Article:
Film Analysis | Film Reviews

‘Affliction’: A Review

1 Feb , 1999  

Written by Gentry Menzel | Posted by:

A review of the local film.
In Paul Schrader’s "Affliction," Wade Whitehouse (as played by a brooding, hulking Nick Nolte) is doomed from the start. Born to an abusive, alcoholic father (James Coburn, doing his best with some unfortunately over-the-top lines) and a cowering mother, Wade is fated to live a crippled life. We join Wade in the final chapter of his life story–a story full of loss, disappointment, lack of respect–when his ghosts finally catch up to him. As with an out-of-control locomotive barreling down the tracks, we know the final destination, so whether or not you want to SEE the wreck, and its causes–both of which are done nicely, but not so subtly, here–will determine how much you enjoy this film.

Wade is the sole police officer in a small New Hampshire town, and a certified screw-up. His daughter, who now lives a few towns away with his ex-wife (one of two), wants nothing to do with him. His policing (what there is of it, since his boss has him plowing roads most of the time) is based purely on personal vendettas. His only two connections to a better way of life are his brother Rolfe (played uneventfully by Willem Dafoe, primarily as voice-over narrator), who has become a professor at Boston University, and whom Wade phones frequently for late-night therapy-like conversations; and Margie (Sissy Spacek), a local waitress and love interest.

The shooting death of a Massachusetts bigwig while on a local deer hunt pushes Wade closer to the edge. Was it an accident, as Wade’s friend Jack (Jim True) says, or murder most foul? And if it was murder, was Jack acting on his own, or was there a conspiracy–perhaps local developers, or even the mob? Wade, a small-town boy at heart, hates what he sees as the encroachment of the outside world, and begins a one-man crusade, not to get to the truth, but to do "what’s right."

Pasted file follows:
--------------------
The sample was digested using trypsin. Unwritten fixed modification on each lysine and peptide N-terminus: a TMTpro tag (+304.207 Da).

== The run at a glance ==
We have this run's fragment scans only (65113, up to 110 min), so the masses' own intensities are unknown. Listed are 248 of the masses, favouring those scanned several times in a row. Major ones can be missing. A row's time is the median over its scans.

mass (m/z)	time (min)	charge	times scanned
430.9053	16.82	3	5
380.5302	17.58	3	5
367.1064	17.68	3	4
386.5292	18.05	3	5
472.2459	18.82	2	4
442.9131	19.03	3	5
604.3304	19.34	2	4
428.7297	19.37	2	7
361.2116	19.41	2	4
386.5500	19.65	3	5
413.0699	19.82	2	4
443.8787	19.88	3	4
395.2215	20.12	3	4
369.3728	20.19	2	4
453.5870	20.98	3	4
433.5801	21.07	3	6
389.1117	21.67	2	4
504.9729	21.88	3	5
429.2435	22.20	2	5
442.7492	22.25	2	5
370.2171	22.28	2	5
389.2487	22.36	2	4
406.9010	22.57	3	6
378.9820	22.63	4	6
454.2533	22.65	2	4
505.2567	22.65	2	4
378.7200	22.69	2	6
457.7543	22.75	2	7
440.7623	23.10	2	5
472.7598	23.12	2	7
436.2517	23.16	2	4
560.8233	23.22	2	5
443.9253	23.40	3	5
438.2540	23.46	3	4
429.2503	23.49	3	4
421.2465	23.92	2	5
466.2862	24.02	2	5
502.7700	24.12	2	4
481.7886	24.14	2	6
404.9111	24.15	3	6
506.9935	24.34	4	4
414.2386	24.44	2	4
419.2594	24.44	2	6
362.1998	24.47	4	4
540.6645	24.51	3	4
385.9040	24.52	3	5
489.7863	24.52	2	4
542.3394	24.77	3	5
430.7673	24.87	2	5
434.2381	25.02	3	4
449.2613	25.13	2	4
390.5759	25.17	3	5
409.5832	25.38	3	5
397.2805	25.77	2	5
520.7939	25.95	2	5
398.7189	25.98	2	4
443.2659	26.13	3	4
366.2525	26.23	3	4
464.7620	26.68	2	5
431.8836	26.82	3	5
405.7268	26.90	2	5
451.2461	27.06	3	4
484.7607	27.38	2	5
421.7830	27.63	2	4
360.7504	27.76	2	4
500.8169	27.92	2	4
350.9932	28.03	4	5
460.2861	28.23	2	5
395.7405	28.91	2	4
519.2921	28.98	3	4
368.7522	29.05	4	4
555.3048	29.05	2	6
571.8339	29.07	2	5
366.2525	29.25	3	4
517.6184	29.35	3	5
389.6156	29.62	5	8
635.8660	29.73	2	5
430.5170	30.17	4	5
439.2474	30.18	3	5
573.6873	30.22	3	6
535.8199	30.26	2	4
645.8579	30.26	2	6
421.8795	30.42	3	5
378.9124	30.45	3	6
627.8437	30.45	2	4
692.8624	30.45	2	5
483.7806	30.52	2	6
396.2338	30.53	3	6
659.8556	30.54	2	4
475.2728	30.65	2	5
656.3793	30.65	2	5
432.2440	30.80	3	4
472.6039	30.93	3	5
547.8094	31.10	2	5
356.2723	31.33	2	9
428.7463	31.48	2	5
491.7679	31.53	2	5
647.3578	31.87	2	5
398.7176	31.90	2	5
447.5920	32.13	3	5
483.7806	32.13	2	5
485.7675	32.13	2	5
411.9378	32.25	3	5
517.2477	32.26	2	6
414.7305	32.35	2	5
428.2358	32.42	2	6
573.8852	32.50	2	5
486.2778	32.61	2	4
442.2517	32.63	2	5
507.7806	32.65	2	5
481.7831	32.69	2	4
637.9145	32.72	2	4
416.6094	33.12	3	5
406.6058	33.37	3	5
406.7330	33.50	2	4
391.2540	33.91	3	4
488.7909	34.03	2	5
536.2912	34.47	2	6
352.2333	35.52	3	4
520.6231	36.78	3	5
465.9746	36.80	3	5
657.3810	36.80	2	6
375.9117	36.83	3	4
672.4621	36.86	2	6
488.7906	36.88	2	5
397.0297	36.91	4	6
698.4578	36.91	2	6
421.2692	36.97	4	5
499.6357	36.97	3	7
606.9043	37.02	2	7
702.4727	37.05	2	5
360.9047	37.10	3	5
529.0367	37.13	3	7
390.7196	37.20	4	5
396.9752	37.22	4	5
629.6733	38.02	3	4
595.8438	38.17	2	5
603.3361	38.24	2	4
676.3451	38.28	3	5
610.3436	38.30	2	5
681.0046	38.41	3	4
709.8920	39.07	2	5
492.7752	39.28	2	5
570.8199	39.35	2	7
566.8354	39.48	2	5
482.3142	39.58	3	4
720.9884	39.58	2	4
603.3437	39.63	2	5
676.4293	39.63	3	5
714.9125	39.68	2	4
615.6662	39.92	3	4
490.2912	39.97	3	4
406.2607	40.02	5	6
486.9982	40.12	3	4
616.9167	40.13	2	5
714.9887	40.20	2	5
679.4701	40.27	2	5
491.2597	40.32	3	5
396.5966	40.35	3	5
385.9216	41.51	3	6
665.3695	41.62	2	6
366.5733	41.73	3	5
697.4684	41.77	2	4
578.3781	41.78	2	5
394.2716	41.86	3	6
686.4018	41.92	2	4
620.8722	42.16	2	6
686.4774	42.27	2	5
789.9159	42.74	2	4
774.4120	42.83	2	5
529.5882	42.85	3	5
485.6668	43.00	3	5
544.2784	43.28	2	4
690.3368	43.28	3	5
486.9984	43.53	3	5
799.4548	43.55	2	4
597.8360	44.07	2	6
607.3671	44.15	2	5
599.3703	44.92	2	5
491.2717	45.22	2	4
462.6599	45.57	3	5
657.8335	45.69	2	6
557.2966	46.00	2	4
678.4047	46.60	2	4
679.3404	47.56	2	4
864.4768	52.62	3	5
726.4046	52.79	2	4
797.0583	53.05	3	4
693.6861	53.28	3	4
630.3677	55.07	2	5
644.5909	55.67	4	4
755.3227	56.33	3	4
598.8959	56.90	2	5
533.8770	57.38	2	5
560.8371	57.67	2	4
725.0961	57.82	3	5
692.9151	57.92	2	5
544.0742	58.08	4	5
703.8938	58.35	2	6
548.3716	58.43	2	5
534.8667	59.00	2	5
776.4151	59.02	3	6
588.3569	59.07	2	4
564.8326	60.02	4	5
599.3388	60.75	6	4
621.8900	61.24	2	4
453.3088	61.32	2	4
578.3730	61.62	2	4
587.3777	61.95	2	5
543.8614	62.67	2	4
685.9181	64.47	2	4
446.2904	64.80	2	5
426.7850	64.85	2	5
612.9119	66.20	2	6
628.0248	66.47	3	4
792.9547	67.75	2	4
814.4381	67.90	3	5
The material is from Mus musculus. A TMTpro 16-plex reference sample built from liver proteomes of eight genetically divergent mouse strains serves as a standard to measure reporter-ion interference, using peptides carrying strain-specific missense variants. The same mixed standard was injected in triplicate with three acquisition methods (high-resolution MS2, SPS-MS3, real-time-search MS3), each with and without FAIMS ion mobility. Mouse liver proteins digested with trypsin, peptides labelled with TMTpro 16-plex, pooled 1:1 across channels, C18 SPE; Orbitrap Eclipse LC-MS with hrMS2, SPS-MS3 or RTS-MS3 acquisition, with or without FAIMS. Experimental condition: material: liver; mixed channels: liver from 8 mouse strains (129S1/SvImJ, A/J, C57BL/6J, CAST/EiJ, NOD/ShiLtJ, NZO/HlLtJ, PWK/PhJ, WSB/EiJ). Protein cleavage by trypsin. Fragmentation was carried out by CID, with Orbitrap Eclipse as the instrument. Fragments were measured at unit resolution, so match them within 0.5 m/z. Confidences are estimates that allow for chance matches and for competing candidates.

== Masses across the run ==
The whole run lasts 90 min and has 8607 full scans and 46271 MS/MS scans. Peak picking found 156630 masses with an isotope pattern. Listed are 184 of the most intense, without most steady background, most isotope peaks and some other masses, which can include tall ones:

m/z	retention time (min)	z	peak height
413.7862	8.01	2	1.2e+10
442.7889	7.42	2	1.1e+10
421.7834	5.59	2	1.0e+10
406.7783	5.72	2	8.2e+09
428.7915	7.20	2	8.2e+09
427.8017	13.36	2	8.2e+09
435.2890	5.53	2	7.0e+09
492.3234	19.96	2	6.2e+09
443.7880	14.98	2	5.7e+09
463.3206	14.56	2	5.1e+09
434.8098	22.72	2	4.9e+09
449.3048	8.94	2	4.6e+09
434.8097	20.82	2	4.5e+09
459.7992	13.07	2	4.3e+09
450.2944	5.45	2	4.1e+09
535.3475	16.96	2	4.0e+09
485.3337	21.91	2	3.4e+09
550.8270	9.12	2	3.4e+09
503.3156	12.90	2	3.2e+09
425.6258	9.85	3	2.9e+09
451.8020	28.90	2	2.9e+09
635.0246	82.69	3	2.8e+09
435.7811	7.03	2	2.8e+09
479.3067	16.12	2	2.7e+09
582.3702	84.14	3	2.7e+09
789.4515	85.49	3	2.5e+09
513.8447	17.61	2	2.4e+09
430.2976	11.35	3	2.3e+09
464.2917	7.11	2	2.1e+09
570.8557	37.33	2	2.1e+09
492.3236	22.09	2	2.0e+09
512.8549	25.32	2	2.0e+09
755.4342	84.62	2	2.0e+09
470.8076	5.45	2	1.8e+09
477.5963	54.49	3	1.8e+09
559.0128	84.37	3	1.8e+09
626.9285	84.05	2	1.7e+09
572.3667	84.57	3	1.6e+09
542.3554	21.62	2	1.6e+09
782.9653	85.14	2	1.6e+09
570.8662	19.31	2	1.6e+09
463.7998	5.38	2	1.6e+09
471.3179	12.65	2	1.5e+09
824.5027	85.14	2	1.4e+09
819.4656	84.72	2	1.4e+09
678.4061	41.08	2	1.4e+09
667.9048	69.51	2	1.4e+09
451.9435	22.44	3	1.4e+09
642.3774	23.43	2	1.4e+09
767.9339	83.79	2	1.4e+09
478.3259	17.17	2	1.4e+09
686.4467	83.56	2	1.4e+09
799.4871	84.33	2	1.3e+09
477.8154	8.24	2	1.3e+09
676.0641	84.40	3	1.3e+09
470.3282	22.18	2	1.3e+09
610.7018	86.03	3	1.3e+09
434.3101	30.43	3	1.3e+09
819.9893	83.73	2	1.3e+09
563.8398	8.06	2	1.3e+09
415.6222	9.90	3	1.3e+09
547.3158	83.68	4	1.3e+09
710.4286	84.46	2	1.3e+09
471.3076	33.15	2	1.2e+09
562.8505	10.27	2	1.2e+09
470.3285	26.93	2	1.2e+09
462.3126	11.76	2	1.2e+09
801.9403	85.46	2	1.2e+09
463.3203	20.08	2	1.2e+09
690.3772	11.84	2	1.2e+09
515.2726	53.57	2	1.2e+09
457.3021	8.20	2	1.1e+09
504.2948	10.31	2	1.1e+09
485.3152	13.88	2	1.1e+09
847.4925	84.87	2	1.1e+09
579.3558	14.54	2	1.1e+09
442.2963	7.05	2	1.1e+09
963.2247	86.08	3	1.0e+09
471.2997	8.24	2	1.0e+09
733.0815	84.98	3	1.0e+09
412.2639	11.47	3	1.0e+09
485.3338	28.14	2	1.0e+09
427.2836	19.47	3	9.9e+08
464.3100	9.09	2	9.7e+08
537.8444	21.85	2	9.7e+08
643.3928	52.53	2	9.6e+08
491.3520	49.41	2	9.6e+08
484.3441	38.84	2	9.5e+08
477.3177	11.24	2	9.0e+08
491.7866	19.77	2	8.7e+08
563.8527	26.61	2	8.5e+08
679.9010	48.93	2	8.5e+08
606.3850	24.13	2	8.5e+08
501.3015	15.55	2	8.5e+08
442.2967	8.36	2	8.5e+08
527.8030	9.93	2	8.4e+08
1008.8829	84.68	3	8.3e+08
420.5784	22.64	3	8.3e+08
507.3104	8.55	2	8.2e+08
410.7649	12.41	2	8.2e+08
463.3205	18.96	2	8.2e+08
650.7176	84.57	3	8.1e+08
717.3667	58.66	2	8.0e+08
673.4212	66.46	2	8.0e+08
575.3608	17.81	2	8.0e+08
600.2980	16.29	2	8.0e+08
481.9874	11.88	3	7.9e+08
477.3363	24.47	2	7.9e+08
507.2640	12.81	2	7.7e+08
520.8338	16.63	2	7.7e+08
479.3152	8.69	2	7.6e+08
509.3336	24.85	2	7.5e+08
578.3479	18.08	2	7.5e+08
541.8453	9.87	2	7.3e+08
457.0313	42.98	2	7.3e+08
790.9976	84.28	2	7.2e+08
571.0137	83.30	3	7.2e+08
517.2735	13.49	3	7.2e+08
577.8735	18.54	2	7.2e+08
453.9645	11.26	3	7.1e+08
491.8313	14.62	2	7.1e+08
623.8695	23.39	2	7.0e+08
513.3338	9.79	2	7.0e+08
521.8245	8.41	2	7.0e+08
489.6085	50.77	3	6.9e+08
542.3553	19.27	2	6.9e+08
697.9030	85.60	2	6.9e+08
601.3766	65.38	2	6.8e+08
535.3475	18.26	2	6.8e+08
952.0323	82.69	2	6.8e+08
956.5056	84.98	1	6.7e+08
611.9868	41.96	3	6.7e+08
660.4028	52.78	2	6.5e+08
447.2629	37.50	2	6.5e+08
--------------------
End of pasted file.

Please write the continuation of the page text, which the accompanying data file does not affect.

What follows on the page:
And this is the beginning of the end for Wade. His violent defense of his hometown, of his way of life, is rooted deep in his upbringing. As Rolfe says, "Wade’s capacity for love was crippled at birth." In fact, Wade has never grown up; he has no self-awareness; he has never stopped being his father’s abused little boy. This is most obvious in Wade’s dealings with his pre-teen daughter; he acts more like her younger brother than her father, so irresponsible and prone to sulking and brawling is he. For Wade, everything is all rolled into one: his sense of self-worth, his hometown, his relationship with his father. When he finally lashes out, he attacks everyone close to him–his daughter, his girlfriend, his best friend, his boss–but they are merely caught in the blast; his father is ground zero. Beaten down by a world he was never prepared for, Wade narrows his life down to the one thing he knows will save him: the respect of his father.

Rolfe tells us that "facts do not make history." Presumably, the stories BEHIND the basic facts are what really matter. And at the heart of "Affliction" are stories: stories of Wade and Rolfe’s upbringing; stories of how a man was killed while hunting; and ultimately, the sad story of a man who hated himself so much that he finally destroyed everything he cared about, without ever really knowing why.